1. A live preview of what the camera lens is going to capture
2. The code that does the capture after the Take photo button is pressed
3. The code to make the image view display the picture that was captured

Live Preview

When you are using a camera on a smart phone, you expect to see a live preview as you move the camera around. This simulates what you see when looking through an old school camera viewfinder. What you might not have realized is this live preview requires a video feed set up in your code. The AVFoundation makes it simple with the AVCaptureVideoPreviewLayer class.

previewLayer = AVCaptureVideoPreviewLayer(session: captureSession)

The first line above creates the previewLayer object and connects it with your capture session. The second line adds the video preview layer as a sublayer to the view placed on the storyboard. Then in viewDidAppear I set the bounds of the video preview layer to match the bounds of the containing view.

previewLayer!.frame = previewView.bounds

Using the previewView as the placeholder allows you to use the storyboard to visually specify a size and position the video preview layer, rather than having to add dimensions and coordinates in the code.

Data Connection

In order to capture a photo from the camera, you need to get the connection object that was created when you set up the input and output on the capture session.

if let videoConnection = stillImageOutput!.connectionWithMediaType(AVMediaTypeVideo) {


In the code above, which is in the take photo button press action, the connectionWithMediaType function returns the first connection in the array of connections on the stillImageOutput. You set up the stillImageOutput object in the viewWillAppear function.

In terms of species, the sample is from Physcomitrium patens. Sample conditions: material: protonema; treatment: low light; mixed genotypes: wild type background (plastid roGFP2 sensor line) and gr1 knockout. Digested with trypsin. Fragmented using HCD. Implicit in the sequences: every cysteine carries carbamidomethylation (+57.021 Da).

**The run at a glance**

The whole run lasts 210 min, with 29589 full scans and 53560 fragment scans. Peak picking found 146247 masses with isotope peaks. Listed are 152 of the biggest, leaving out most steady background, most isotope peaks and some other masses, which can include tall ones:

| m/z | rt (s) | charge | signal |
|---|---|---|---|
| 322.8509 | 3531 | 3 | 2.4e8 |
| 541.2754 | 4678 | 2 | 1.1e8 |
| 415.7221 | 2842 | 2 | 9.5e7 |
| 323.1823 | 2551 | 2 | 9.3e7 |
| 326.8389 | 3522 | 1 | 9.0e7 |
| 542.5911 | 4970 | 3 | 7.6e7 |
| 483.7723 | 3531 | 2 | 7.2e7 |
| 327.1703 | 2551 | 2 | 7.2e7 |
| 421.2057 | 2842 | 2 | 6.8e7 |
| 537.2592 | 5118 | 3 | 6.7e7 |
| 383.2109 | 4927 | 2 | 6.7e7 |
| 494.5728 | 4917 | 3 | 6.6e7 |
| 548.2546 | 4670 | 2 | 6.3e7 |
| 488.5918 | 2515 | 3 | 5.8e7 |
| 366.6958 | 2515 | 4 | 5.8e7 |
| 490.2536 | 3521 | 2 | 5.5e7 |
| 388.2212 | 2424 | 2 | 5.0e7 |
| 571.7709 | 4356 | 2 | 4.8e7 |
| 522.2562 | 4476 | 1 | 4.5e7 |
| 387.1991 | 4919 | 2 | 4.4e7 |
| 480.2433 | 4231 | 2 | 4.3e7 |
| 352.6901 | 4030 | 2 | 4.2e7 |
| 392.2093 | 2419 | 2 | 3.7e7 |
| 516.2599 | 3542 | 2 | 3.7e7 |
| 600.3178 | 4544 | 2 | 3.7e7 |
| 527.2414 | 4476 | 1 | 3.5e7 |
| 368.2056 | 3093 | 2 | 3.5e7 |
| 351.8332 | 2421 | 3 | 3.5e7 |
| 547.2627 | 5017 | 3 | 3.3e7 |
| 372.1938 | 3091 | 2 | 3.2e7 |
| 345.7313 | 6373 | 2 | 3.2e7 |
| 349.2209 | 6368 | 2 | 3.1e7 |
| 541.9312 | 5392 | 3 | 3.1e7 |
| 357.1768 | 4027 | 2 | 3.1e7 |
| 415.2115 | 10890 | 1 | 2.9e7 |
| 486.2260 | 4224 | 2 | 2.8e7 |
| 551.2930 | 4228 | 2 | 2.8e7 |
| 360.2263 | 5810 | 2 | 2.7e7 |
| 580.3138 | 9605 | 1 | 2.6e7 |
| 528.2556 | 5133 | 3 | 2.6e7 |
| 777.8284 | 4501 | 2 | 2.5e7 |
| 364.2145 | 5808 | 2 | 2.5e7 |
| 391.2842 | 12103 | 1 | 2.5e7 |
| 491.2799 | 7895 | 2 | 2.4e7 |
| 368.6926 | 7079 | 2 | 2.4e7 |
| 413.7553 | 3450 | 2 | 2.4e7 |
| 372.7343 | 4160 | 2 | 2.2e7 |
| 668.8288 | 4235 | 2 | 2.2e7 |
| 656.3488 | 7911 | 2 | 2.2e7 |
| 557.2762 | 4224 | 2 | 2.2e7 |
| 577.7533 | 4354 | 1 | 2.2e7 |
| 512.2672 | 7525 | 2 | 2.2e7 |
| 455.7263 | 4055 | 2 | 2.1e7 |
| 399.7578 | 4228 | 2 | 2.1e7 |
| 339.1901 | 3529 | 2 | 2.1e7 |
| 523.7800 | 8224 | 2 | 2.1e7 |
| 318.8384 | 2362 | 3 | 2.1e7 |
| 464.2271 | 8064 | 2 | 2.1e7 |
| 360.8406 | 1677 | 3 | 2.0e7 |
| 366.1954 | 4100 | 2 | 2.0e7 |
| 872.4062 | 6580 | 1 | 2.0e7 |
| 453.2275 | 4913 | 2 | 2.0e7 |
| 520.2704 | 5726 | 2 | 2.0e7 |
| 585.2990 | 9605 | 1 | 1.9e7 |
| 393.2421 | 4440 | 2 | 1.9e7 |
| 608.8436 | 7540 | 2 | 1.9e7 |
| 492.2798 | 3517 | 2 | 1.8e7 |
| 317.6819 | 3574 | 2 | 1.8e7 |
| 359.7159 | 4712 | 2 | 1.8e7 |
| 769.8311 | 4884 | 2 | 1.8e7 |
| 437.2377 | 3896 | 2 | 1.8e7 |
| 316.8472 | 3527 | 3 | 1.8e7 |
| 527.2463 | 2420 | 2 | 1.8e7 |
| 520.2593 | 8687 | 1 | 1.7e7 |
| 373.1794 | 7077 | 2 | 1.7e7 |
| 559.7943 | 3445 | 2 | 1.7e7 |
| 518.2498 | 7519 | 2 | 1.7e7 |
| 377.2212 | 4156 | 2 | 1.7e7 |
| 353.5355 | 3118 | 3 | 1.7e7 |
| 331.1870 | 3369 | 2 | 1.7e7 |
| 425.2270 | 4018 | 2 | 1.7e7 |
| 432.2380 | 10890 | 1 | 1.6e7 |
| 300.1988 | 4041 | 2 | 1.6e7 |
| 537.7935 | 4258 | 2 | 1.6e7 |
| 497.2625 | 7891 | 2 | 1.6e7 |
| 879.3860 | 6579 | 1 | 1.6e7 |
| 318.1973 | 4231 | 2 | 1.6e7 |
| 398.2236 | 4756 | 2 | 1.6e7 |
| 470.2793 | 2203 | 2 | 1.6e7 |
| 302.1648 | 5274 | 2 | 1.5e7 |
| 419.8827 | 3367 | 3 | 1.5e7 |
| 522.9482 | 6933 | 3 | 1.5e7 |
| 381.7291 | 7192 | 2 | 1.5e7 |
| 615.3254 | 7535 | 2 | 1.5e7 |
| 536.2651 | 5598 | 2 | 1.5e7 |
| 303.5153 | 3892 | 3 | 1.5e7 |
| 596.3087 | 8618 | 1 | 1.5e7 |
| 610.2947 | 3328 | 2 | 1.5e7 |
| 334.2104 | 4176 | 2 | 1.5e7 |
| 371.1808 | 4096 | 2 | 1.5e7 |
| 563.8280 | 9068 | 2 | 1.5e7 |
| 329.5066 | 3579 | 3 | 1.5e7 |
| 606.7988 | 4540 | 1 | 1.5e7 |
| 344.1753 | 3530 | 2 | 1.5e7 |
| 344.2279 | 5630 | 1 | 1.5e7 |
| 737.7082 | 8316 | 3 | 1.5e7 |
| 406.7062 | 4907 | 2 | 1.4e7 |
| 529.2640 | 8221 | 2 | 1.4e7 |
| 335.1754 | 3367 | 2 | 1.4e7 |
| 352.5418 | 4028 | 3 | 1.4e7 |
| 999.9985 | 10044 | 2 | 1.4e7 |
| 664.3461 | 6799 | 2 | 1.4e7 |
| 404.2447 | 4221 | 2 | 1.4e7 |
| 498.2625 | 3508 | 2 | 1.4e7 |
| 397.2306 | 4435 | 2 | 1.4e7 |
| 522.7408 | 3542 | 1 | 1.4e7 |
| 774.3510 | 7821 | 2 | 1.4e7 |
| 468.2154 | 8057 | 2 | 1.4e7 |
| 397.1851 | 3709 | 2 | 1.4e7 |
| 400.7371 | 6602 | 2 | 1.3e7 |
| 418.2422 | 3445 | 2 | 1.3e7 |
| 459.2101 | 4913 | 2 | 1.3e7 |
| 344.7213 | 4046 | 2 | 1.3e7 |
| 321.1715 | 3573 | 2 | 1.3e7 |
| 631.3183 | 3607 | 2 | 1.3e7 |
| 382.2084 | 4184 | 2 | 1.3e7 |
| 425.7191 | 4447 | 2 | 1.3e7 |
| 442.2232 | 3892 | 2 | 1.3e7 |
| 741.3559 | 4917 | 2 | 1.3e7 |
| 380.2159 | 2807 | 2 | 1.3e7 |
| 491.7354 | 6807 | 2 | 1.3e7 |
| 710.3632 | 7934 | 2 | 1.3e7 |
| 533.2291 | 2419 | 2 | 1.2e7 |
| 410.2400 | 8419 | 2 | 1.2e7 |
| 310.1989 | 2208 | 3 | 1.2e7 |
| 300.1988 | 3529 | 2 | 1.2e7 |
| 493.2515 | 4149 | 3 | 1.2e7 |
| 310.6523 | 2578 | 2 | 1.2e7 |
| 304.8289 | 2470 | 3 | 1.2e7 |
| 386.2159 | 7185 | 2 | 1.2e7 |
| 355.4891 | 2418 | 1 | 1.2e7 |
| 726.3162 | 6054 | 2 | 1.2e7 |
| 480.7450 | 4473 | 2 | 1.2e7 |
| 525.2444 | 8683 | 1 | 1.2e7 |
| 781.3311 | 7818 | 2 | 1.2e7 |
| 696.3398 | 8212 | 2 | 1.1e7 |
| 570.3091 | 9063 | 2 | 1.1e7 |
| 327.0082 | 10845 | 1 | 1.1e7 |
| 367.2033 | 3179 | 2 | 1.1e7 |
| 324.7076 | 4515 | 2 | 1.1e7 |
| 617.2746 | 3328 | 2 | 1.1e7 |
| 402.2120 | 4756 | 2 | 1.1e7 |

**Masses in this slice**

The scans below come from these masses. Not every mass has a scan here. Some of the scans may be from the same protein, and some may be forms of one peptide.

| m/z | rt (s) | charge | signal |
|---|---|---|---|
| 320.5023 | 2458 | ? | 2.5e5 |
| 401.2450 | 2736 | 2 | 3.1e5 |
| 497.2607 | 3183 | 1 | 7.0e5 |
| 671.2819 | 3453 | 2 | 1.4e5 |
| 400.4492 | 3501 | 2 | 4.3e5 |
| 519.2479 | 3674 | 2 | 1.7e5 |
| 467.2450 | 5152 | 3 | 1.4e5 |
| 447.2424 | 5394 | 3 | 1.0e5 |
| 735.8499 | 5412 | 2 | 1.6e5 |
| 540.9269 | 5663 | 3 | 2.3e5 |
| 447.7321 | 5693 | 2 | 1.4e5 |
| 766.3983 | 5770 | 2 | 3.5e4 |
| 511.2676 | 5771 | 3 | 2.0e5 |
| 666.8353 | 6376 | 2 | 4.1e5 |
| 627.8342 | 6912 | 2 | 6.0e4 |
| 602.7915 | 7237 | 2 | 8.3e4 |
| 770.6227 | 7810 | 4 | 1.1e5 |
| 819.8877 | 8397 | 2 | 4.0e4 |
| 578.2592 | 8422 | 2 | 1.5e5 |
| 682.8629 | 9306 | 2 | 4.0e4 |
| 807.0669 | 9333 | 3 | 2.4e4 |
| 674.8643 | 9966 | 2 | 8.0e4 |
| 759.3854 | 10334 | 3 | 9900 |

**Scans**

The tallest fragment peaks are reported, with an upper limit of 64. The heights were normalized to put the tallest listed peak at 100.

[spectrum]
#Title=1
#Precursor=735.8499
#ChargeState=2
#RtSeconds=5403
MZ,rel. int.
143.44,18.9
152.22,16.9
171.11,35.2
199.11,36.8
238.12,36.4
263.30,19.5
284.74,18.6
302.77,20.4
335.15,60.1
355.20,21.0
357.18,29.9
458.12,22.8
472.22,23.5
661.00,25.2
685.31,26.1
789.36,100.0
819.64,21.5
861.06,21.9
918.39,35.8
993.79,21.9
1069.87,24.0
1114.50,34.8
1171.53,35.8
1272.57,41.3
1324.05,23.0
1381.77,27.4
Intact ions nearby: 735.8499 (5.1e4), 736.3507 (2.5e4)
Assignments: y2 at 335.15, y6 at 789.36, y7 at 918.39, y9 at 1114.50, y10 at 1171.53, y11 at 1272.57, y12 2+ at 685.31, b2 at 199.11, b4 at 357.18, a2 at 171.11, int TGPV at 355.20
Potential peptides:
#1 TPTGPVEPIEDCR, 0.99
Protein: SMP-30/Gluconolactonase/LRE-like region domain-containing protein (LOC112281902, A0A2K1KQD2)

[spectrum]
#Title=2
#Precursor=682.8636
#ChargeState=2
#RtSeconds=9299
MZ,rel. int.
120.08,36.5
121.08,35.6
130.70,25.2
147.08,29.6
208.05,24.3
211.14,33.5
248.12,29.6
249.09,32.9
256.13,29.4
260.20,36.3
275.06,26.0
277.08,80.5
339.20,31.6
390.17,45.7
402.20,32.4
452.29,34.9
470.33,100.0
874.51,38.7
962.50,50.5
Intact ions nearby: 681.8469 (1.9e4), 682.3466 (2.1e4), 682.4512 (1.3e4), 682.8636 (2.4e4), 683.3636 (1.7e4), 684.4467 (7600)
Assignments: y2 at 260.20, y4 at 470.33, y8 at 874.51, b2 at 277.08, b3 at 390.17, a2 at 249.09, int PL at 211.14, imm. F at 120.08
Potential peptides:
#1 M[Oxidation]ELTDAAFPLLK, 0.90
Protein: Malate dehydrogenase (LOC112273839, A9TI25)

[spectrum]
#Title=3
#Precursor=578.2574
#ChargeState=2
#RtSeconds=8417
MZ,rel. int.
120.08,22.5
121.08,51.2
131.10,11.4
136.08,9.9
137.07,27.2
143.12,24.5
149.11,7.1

Photo Capture

Now that you have a connection object that has data flowing from our desired input to our desired output it is time to make a capture.

stillImageOutput?.captureStillImageAsynchronouslyFromConnection(videoConnection, completionHandler: {(sampleBuffer, error) in


The captureStillImageAsynchronouslyFromConnection function asynchronously calls it’s completion handler with the captured data in the sampleBuffer object. That data is represents the captured image and could be used in a variety of ways. But for this sample application you need to transform the data into a format acceptable for display in a UIImageView:

var imageData = AVCaptureStillImageOutput.jpegStillImageNSDataRepresentation(sampleBuffer)
var dataProvider = CGDataProviderCreateWithCFData(imageData)
var cgImageRef = CGImageCreateWithJPEGDataProvider(dataProvider, nil, true, kCGRenderingIntentDefault)
var image = UIImage(CGImage: cgImageRef, scale: 1.0, orientation: UIImageOrientation.Right)

The above code takes the output which was in JPEG format and creates a data provider with it. The data provider is then used to create a core graphics image, which is then used to create a UIImage object. The UIImage can finally be assigned to the image property of our UIImageView:

self.capturedImage.image = image

Instead of showing the image, you could save the file to the camera roll or send it to a cloud storage service. Those are all easily achieved with the UIImage object.


That should give you an idea of how to start with custom image capture. Here is the full code of the example, which you can use as you like:

Full source code on GitHub

From here you can add even more advanced features. The sample code provided by Apple can be a guide.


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  1. umair

    2 years ago

    good job

  2. Cody Reisdorf

    2 years ago

    I’ve followed several camera tutorials lately and I think this gave me the best idea of how to gain fine control over it. But I noticed it still doesn’t save the image to the camera roll (which has been the case for all the other camera tutorials I’ve found so far too). But I finally found a line on Stack Overflow that does the trick when I put it in your didPressTakePhoto method:

    UIImageWriteToSavedPhotosAlbum(image, nil, nil, nil)